The creative brainchild of Joshua Aubrey Jackson, Make Sure is the kind of music best described as intimate, warm, and arresting. After ten years of being independently released under various monikers, like Fiery Crash and Summerrooms, multi-instrumentalist Jackson signed with Tooth & Nail Records for his latest album, Ninjutsu. It's low-key indie-pop at its finest, and a much-anticipated album since this reviewer first heard lead single “The Day That I Moved Out.” This track about letting go of control struck a sadly poetic nostalgic nerve, and I was eager for more.
That's the funny thing about first impressions and expectations, often they don't quite match up. In this case, that's certainly true, though only to a slight degree. The two singles that would follow ("Girl Drummer" and "Japanese Bonus Track") before its September 3rd release were also strong offerings leading to a nearly impossible fever pitch hope that this could be an Album of the Year candidate. Thankfully, while it falls short of that metric, it's still an excellent slice of indie dream pop/folk with a story of heartbreak, grief, and moving on with a cohesive thematic thread woven throughout. The aforementioned "Girl Drummer" is a terrific piece of storytelling, utilizing a musical left turn in the song's latter third, just when you think you have gotten the song groove you were going to get. In addition, knowing the story behind the song makes it even more memorable. It's worth looking up if the lyrics are not self-explanatory enough.
A highlight not previously dropped before the release date is the gently sad "Sometimes A Man Has Nothing to Say," which evokes the feel of a smokey room and a crooner on a dimly lit stage. The female backing vocals add to the tenderness, along with some strings for just the right touch of melancholy. “Nihonkai" draws you in with a nearly minute-long instrumental beginning of simple guitar plucking before ending all too quickly with a few lines at a short 2:03 runtime. While short on words, the song excels at producing a feeling of longing for a relationship lost. Picking up the pace with the electric guitar taking the forefront, "Everything I Need" is a reminder to be grateful for having what we need, even if we ache for more.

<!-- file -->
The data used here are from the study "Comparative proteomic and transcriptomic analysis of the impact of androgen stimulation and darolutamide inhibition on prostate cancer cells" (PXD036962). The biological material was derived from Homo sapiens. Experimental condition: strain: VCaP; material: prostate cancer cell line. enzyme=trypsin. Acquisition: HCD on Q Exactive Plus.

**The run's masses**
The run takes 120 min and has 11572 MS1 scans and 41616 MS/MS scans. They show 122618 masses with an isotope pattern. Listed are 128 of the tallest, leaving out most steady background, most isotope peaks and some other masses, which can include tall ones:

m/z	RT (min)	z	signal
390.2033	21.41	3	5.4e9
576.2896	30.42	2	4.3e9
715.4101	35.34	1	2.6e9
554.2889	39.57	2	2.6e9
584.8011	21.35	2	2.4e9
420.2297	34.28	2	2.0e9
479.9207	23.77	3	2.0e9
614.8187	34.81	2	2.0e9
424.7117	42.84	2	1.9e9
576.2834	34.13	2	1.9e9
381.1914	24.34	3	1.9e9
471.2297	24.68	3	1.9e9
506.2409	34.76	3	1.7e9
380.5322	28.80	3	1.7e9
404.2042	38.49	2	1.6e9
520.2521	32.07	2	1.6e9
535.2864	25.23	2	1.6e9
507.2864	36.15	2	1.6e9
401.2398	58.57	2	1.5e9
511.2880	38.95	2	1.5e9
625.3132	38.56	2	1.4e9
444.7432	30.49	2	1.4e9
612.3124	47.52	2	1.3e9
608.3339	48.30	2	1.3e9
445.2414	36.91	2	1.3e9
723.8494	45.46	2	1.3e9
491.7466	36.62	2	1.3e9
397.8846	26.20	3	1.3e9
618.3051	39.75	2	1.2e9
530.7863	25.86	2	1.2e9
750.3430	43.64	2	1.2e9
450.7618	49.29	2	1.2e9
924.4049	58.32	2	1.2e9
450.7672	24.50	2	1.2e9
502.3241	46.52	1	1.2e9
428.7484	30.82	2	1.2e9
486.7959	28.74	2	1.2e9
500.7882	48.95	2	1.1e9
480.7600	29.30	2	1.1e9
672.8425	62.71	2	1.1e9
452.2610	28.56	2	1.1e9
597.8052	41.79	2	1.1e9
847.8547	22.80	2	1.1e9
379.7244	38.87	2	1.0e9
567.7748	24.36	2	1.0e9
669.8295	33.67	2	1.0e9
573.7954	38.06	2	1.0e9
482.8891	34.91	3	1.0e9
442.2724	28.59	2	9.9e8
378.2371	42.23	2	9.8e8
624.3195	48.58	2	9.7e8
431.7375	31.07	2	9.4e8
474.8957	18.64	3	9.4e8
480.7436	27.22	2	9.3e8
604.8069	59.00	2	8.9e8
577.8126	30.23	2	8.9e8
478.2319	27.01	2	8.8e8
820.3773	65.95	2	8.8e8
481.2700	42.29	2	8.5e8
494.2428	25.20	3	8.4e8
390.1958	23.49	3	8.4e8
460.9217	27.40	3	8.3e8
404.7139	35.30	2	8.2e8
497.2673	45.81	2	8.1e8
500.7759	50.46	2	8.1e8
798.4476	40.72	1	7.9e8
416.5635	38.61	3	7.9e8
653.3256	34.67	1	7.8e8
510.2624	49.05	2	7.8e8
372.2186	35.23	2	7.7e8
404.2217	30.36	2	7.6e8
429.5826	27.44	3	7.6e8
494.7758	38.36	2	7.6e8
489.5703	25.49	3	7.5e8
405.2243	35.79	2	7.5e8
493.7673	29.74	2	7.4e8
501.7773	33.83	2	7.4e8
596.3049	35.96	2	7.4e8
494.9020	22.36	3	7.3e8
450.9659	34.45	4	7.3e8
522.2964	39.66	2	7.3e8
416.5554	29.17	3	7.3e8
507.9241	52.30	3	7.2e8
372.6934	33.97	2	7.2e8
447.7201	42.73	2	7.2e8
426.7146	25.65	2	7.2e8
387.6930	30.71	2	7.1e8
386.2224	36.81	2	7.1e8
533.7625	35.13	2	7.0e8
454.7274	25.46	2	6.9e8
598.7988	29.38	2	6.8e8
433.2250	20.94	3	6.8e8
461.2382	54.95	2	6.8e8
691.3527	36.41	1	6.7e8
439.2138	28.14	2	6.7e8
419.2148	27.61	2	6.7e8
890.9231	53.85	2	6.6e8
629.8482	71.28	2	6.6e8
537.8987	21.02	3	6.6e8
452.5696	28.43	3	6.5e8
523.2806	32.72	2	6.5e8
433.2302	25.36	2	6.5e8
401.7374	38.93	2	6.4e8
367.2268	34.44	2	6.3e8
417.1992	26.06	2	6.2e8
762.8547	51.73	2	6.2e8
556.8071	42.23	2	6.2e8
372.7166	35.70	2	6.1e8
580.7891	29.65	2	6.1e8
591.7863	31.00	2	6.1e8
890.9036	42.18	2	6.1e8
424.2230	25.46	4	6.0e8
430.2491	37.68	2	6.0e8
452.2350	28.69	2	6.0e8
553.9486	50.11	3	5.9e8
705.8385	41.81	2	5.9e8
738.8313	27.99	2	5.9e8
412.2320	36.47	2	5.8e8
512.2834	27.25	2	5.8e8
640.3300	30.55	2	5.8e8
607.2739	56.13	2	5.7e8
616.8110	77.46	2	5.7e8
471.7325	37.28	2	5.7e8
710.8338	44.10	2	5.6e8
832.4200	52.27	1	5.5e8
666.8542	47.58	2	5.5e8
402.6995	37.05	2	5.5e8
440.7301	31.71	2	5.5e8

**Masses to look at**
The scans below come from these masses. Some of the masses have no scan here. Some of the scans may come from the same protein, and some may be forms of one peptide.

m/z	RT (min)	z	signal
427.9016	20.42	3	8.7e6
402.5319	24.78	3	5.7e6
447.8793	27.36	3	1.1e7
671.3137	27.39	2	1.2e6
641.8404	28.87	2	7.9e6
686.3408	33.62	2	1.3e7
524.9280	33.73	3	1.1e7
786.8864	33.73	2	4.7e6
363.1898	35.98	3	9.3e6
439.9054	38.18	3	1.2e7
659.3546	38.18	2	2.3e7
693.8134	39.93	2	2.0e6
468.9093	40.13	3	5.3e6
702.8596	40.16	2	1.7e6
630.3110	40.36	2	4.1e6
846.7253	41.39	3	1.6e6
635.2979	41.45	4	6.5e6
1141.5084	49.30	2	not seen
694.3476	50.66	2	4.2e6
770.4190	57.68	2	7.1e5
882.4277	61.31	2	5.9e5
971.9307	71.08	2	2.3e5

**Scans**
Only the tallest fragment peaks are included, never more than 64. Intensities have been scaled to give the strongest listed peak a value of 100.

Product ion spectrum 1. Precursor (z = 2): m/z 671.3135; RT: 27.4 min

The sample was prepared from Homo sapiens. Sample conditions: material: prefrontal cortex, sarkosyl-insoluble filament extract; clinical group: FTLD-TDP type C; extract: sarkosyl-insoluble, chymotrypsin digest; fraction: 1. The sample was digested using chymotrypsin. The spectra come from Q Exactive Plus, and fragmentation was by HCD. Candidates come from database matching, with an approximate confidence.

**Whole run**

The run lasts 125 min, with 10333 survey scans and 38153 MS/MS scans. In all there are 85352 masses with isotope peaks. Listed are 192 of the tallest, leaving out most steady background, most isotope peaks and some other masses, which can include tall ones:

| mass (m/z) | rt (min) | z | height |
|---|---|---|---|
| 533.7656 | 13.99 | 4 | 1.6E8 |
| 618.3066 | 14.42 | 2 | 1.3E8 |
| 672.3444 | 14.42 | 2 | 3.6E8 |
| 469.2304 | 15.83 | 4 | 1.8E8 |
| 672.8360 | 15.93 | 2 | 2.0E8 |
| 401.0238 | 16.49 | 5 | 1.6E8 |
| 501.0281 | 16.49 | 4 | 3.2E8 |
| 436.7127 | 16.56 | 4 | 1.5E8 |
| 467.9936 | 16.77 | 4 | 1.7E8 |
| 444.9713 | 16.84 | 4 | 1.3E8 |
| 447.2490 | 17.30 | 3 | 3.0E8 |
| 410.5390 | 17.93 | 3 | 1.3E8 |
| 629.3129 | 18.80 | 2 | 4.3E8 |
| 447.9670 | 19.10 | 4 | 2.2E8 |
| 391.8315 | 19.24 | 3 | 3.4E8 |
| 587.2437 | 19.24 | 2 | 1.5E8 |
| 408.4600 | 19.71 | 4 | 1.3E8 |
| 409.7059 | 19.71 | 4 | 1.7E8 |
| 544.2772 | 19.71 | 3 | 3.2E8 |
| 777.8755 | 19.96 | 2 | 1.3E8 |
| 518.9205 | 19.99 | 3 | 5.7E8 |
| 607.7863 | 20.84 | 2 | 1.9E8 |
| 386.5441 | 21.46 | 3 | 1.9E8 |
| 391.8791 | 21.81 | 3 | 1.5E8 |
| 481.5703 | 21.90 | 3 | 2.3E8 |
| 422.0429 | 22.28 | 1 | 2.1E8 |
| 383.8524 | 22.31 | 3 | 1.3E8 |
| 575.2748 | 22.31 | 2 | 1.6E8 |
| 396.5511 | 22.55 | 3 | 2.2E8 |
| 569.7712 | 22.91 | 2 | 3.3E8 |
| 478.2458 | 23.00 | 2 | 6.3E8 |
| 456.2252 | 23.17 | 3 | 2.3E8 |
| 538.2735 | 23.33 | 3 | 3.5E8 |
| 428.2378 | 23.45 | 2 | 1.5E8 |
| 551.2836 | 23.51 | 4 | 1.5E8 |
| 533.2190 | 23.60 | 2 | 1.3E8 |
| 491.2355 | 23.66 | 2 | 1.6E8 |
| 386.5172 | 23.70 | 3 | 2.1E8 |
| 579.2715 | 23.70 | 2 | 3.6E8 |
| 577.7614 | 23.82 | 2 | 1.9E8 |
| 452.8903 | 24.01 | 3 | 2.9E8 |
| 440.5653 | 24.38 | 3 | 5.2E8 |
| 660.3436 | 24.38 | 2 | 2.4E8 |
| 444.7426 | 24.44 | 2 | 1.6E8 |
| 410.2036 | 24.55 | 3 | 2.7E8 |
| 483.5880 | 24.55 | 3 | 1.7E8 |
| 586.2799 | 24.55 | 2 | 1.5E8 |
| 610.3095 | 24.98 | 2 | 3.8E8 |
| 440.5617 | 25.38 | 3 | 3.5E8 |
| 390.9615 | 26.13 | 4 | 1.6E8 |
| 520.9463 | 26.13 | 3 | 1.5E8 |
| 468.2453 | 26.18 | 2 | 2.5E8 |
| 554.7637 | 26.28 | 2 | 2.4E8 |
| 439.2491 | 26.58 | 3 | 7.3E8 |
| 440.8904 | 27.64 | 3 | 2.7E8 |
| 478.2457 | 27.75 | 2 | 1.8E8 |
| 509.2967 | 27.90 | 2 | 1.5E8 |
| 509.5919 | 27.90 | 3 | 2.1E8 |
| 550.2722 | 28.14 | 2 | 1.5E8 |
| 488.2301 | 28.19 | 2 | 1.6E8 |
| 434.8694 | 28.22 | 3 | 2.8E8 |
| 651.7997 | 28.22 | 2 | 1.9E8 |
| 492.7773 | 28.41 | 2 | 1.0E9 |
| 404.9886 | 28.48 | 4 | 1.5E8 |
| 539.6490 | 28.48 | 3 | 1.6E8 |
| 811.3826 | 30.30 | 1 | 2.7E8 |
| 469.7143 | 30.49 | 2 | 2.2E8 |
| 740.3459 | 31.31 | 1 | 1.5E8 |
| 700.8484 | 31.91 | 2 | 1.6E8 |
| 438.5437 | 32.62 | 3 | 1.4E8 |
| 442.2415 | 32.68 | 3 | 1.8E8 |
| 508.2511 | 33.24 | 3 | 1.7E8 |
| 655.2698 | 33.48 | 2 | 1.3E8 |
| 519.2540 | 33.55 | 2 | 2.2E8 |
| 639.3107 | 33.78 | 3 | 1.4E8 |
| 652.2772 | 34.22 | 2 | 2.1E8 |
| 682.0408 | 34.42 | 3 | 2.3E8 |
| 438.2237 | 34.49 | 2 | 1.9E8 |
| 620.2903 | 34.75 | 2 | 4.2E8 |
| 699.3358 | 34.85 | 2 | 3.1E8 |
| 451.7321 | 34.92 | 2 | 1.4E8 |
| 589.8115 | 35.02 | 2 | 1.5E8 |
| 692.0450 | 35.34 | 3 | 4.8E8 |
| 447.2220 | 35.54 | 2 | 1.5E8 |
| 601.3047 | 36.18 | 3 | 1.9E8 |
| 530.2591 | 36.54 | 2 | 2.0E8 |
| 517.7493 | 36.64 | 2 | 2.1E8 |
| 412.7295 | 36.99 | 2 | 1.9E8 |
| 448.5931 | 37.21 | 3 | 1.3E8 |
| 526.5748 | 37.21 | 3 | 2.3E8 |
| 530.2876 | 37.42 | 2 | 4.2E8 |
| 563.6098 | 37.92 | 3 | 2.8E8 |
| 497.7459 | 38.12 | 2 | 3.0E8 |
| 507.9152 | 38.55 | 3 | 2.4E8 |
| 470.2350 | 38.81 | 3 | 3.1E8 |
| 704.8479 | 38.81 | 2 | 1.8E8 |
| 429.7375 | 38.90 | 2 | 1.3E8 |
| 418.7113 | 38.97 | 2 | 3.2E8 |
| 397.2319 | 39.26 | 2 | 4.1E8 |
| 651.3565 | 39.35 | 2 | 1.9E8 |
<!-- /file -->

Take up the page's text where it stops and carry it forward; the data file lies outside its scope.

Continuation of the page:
Nothing on the album is egregiously distracting or downright bad, but "Tiger Shark" though pleasant, strikes too close of a resemblance to George Harrison's "My Sweet Lord." This was hard for me to get past once I heard it. The closing tune "Okay Sea" borders on boring as its nearly seven-minute runtime never builds or goes anywhere. The plodding nature of the song screamed for a new direction far before it ended and drug the album down. This is a bummer because such a strong album ending on such an unmemorable note could leave listeners with a lacking last impression.
All in all, Ninjutsu is a worthy listen on the mellower side of the musical spectrum. This is an album about relationships, horizontally focused and charming in its vulnerability. The whole record is worth at least one listen, especially if you have liked the singles or folksy dream-pop musicality. "The Day That I Moved Out" is in contention for my song of the year, and it's been on repeat since I first heard it as one of my most-listened-to tracks this year. Additionally, songs "Girl Drummer," "Japanese Bonus Track," and "Sometimes A Man Has Nothing to Say" are all playlist add worthy. "Make Sure" you give this one a shot!- Review date: 9/2/21, written by Josh Balogh of Jesusfreakhideout.com
Record Label: Tooth & Nail Records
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